“Let the children who are sent to those schools be taught to read and write. Above all, let both sexes be carefully instructed on the principles and obligations of the Christian religion. This is the most essential part of education—this will make them dutiful children, teachable scholars, and afterwards, good apprentices, good husbands, good wives, honest mechanics, industrious farmers, peaceable sailors, and, in everything that relates to this country, good citizens.”

In 1791, Dr. Rush published one of his most popular works, A Defense of the Use of the Bible as a Schoolbook. He wrote, “The Bible contains more truth than any other book in the world.” He was a great advocate of Scripture memory, saying,

“There is a wonderful property in the memory which enables it in old age to recover the knowledge it had acquired in early life after it had been apparently forgotten for forty or fifty years. Of how much consequence, then, must it be to fill the mind with that species of knowledge in childhood and youth, which, when recalled in the decline of life, will support the soul under the infirmities of age and smooth the avenues of approaching death! The Bible is the only book which is capable of affording this support.”

He also had this advice for physicians, and although his opinion goes against the secular trend of medical ethics today, I happen to believe he is right:

“To no secular profession does the Christian religion afford more aid than to medicine. Our business leads us daily into the abodes of pain and misery. It obliges us likewise frequently to witness the fears with which our friends leave the world, and the anguish which follows in their surviving relatives. Here the common resources of our art fail us, but the comfortable views of the divine government and of a future state which are laid open by Christianity more than supply their place. A pious word dropped from the lips of a physician in such circumstances of his patients can often do more good.”

Dr. Rush and the Yellow Fever Plague

During the Yellow Fever pandemic in Philadelphia in 1793, Rush insisted on staying in the city while others were fleeing. At that time, Philadelphia was the nation’s capital, and President and Mrs. Washington left town along with many others fleeing the disease. But many could not flee, and nearly one-tenth of the city’s population died. The plague lasted for 100 days. At that time, Philadelphia was the largest city in the country with a population of 50,000. At least 20,000 people fled as panic spread through the streets. Of the 30,000 that remained, at least 5,000 perished.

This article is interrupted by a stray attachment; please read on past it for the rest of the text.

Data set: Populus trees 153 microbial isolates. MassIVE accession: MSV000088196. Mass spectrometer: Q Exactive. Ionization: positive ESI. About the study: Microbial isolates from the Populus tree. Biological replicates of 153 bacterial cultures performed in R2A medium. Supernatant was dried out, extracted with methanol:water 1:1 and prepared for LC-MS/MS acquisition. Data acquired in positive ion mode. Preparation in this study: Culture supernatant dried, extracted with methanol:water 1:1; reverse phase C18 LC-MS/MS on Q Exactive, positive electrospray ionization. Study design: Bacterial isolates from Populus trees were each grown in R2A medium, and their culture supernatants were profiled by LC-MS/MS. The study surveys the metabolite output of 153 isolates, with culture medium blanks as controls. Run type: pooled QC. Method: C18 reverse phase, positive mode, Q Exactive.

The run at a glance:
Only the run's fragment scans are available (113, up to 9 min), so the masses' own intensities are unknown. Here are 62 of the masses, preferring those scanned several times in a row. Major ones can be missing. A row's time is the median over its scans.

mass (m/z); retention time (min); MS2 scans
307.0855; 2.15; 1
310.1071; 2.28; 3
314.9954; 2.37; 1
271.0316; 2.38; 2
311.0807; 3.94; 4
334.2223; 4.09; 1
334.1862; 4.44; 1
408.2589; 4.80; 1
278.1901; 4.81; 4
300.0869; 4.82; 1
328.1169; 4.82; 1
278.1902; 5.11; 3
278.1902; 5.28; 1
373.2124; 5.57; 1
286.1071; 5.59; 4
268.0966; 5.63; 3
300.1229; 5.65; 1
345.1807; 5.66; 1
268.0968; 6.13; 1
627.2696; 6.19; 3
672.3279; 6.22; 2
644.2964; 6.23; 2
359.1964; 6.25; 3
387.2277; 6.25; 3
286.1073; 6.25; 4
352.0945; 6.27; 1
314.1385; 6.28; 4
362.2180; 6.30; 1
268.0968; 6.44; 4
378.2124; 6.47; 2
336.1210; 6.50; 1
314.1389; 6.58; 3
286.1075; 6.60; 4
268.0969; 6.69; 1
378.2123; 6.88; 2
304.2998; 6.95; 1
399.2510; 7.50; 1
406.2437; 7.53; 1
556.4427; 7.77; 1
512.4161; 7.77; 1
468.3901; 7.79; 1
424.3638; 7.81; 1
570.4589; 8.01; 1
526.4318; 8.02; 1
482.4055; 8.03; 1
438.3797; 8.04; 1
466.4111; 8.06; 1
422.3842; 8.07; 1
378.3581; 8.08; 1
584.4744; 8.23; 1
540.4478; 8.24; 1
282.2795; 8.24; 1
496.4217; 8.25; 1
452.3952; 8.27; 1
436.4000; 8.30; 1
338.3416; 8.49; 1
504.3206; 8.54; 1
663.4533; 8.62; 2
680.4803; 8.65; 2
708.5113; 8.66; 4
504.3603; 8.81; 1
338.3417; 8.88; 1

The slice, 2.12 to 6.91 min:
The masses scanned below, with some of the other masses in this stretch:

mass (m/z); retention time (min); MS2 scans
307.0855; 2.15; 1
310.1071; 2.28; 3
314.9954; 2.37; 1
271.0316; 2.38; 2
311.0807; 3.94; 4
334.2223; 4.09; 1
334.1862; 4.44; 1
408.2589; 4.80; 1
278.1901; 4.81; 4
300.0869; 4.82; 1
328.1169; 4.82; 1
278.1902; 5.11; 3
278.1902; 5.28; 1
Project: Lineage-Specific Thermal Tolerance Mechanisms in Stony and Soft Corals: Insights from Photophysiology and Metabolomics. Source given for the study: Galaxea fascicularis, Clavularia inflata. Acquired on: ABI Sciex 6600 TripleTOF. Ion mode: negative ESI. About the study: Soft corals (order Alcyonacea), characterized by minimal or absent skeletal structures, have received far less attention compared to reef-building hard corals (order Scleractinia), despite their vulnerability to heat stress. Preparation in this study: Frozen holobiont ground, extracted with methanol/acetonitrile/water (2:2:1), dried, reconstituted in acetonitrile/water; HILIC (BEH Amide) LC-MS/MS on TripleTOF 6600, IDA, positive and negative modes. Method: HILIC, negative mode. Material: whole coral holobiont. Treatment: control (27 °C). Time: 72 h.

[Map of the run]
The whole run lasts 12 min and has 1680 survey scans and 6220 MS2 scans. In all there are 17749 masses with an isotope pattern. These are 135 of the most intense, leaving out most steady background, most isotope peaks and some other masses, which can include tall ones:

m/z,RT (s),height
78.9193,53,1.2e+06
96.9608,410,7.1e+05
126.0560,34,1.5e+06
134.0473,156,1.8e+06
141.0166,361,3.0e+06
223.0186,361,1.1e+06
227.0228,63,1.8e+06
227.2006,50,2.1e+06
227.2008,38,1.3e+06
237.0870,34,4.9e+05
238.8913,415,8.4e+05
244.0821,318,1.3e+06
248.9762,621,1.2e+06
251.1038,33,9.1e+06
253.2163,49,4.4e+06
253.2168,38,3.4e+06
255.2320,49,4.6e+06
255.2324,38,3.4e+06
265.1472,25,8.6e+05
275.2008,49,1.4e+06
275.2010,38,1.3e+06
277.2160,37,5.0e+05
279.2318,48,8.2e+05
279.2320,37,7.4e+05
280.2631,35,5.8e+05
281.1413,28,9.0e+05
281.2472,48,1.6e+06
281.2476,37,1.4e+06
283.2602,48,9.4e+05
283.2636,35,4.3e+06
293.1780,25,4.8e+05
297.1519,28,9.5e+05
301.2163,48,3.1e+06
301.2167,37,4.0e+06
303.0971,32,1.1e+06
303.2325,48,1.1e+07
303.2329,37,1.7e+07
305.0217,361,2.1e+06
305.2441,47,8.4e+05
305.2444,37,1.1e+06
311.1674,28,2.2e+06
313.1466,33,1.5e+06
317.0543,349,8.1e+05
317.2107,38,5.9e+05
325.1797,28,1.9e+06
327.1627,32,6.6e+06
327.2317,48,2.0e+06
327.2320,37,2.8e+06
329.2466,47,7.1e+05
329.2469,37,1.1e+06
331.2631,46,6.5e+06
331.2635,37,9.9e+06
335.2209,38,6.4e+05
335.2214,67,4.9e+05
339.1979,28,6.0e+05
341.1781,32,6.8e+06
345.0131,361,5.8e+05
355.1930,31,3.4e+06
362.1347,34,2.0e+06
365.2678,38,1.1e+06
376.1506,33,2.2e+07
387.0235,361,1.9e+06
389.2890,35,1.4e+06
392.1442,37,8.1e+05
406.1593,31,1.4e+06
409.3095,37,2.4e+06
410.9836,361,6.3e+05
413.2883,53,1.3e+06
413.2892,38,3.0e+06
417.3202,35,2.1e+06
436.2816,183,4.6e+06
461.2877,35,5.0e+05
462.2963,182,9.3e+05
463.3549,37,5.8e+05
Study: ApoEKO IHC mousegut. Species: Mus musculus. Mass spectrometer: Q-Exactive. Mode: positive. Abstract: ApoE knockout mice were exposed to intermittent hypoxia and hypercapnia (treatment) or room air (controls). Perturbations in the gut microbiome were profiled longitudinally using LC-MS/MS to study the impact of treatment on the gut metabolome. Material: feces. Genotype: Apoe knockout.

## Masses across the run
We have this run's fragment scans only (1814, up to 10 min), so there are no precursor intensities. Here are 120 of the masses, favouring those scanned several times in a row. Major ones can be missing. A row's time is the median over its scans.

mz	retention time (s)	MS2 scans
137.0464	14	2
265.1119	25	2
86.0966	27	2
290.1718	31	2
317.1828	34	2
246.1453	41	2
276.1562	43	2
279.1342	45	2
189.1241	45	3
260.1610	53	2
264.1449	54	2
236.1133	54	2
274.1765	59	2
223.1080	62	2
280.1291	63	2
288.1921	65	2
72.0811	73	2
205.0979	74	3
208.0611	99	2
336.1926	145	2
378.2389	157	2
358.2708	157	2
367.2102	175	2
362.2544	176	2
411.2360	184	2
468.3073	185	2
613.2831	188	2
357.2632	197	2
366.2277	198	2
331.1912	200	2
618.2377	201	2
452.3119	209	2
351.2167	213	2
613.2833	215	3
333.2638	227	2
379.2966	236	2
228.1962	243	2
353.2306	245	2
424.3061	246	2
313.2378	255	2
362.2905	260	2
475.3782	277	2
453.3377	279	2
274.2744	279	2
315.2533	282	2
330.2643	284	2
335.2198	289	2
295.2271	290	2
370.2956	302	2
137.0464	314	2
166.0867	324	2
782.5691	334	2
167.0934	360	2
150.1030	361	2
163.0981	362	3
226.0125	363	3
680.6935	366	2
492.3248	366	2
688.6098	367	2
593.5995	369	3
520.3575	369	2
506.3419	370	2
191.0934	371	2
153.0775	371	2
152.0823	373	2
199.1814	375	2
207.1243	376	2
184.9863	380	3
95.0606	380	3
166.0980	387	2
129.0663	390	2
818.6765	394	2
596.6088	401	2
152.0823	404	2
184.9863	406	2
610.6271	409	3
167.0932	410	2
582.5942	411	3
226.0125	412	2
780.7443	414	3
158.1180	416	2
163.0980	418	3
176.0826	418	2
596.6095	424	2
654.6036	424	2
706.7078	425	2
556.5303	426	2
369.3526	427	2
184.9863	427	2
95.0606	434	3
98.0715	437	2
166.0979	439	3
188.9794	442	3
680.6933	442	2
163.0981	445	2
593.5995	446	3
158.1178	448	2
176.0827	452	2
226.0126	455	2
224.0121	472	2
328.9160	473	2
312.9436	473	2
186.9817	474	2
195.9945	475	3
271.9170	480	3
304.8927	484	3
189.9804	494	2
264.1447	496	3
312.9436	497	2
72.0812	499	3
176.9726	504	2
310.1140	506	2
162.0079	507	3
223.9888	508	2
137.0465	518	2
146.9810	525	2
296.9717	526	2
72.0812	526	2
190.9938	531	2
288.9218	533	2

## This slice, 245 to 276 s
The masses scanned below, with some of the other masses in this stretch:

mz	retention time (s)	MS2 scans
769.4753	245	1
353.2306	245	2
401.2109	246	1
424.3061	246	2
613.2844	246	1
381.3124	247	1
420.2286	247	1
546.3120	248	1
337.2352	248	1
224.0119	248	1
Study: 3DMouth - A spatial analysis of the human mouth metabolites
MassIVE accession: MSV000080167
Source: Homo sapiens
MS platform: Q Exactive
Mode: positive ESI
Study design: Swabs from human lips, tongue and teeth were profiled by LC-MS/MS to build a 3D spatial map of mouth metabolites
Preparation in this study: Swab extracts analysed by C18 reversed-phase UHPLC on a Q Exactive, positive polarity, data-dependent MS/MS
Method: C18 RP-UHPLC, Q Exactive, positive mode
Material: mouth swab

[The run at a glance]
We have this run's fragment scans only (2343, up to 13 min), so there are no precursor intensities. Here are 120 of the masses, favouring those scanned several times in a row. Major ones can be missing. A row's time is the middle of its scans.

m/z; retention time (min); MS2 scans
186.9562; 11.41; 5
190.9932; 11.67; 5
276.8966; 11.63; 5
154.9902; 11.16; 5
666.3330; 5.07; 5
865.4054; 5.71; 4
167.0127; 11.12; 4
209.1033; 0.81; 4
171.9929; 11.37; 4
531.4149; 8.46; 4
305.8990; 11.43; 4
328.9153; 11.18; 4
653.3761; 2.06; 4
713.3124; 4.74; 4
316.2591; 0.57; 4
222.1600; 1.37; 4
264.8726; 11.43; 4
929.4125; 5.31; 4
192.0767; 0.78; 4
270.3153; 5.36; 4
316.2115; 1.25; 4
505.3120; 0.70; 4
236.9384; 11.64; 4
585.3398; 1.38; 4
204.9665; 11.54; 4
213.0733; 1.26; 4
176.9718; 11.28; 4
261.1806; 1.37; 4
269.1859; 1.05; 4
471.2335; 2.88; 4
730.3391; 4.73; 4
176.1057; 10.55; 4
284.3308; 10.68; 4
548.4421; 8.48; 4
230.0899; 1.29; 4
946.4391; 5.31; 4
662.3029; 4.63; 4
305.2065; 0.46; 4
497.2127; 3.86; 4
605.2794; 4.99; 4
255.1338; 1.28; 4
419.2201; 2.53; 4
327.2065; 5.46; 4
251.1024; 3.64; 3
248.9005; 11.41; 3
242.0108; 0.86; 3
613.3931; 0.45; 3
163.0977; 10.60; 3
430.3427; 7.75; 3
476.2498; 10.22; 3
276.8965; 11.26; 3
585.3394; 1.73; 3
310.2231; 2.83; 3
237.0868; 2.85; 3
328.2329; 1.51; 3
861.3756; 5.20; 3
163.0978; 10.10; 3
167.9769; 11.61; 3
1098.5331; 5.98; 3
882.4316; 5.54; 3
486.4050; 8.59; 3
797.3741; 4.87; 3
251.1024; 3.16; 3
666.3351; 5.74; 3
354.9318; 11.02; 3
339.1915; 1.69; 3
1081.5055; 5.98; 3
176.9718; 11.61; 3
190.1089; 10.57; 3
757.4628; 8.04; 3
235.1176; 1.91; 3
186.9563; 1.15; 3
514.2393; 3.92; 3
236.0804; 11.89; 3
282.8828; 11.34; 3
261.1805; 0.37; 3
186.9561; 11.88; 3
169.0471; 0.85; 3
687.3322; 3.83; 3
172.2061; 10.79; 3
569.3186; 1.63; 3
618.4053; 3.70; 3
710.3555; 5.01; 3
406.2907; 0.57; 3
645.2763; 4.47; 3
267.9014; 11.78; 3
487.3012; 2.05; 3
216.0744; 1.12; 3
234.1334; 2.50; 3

Dr. Rush wrote:

“Fear and terror now sat upon every countenance. The disease appeared in many parts of the town, remote form the spot where it originated…. This set the city in motion. The streets and road leading from the city were crowded with families flying in every direction. Business began to languish…. [The city streets] became a desert…. In walking, few persons were met…. The hearse alone kept up the remembrance of the noise of carriages or carts in the streets.”

Calling together his medical students, he told them:

“As for myself, I am determined to remain. I may fall a victim to the epidemic, and so may you, gentlemen. But I prefer since I am placed here by Divine Providence, to fall in performing my duty, if such must be the consequence of staying upon the ground, then to secure my life by fleeing from the post of duty allotted in the Providence of God. I will remain, if I remain alone.”

Dr. Rush survived the Yellow Fever crisis, but years later he succumbed to typhus fever and died at the age of 67.

Lessons For Today

It seems to me America has never so needed outspoken evangelical leaders in medicine, politics, civil rights, education, and humanitarian reform. The Gospel of Jesus Christ equips men and women to advance the cause of liberty better than any other philosophy on earth. May the Lord give us many boys and girls who will grow up to advance His cause in the spirit of Dr. Benjamin Rush.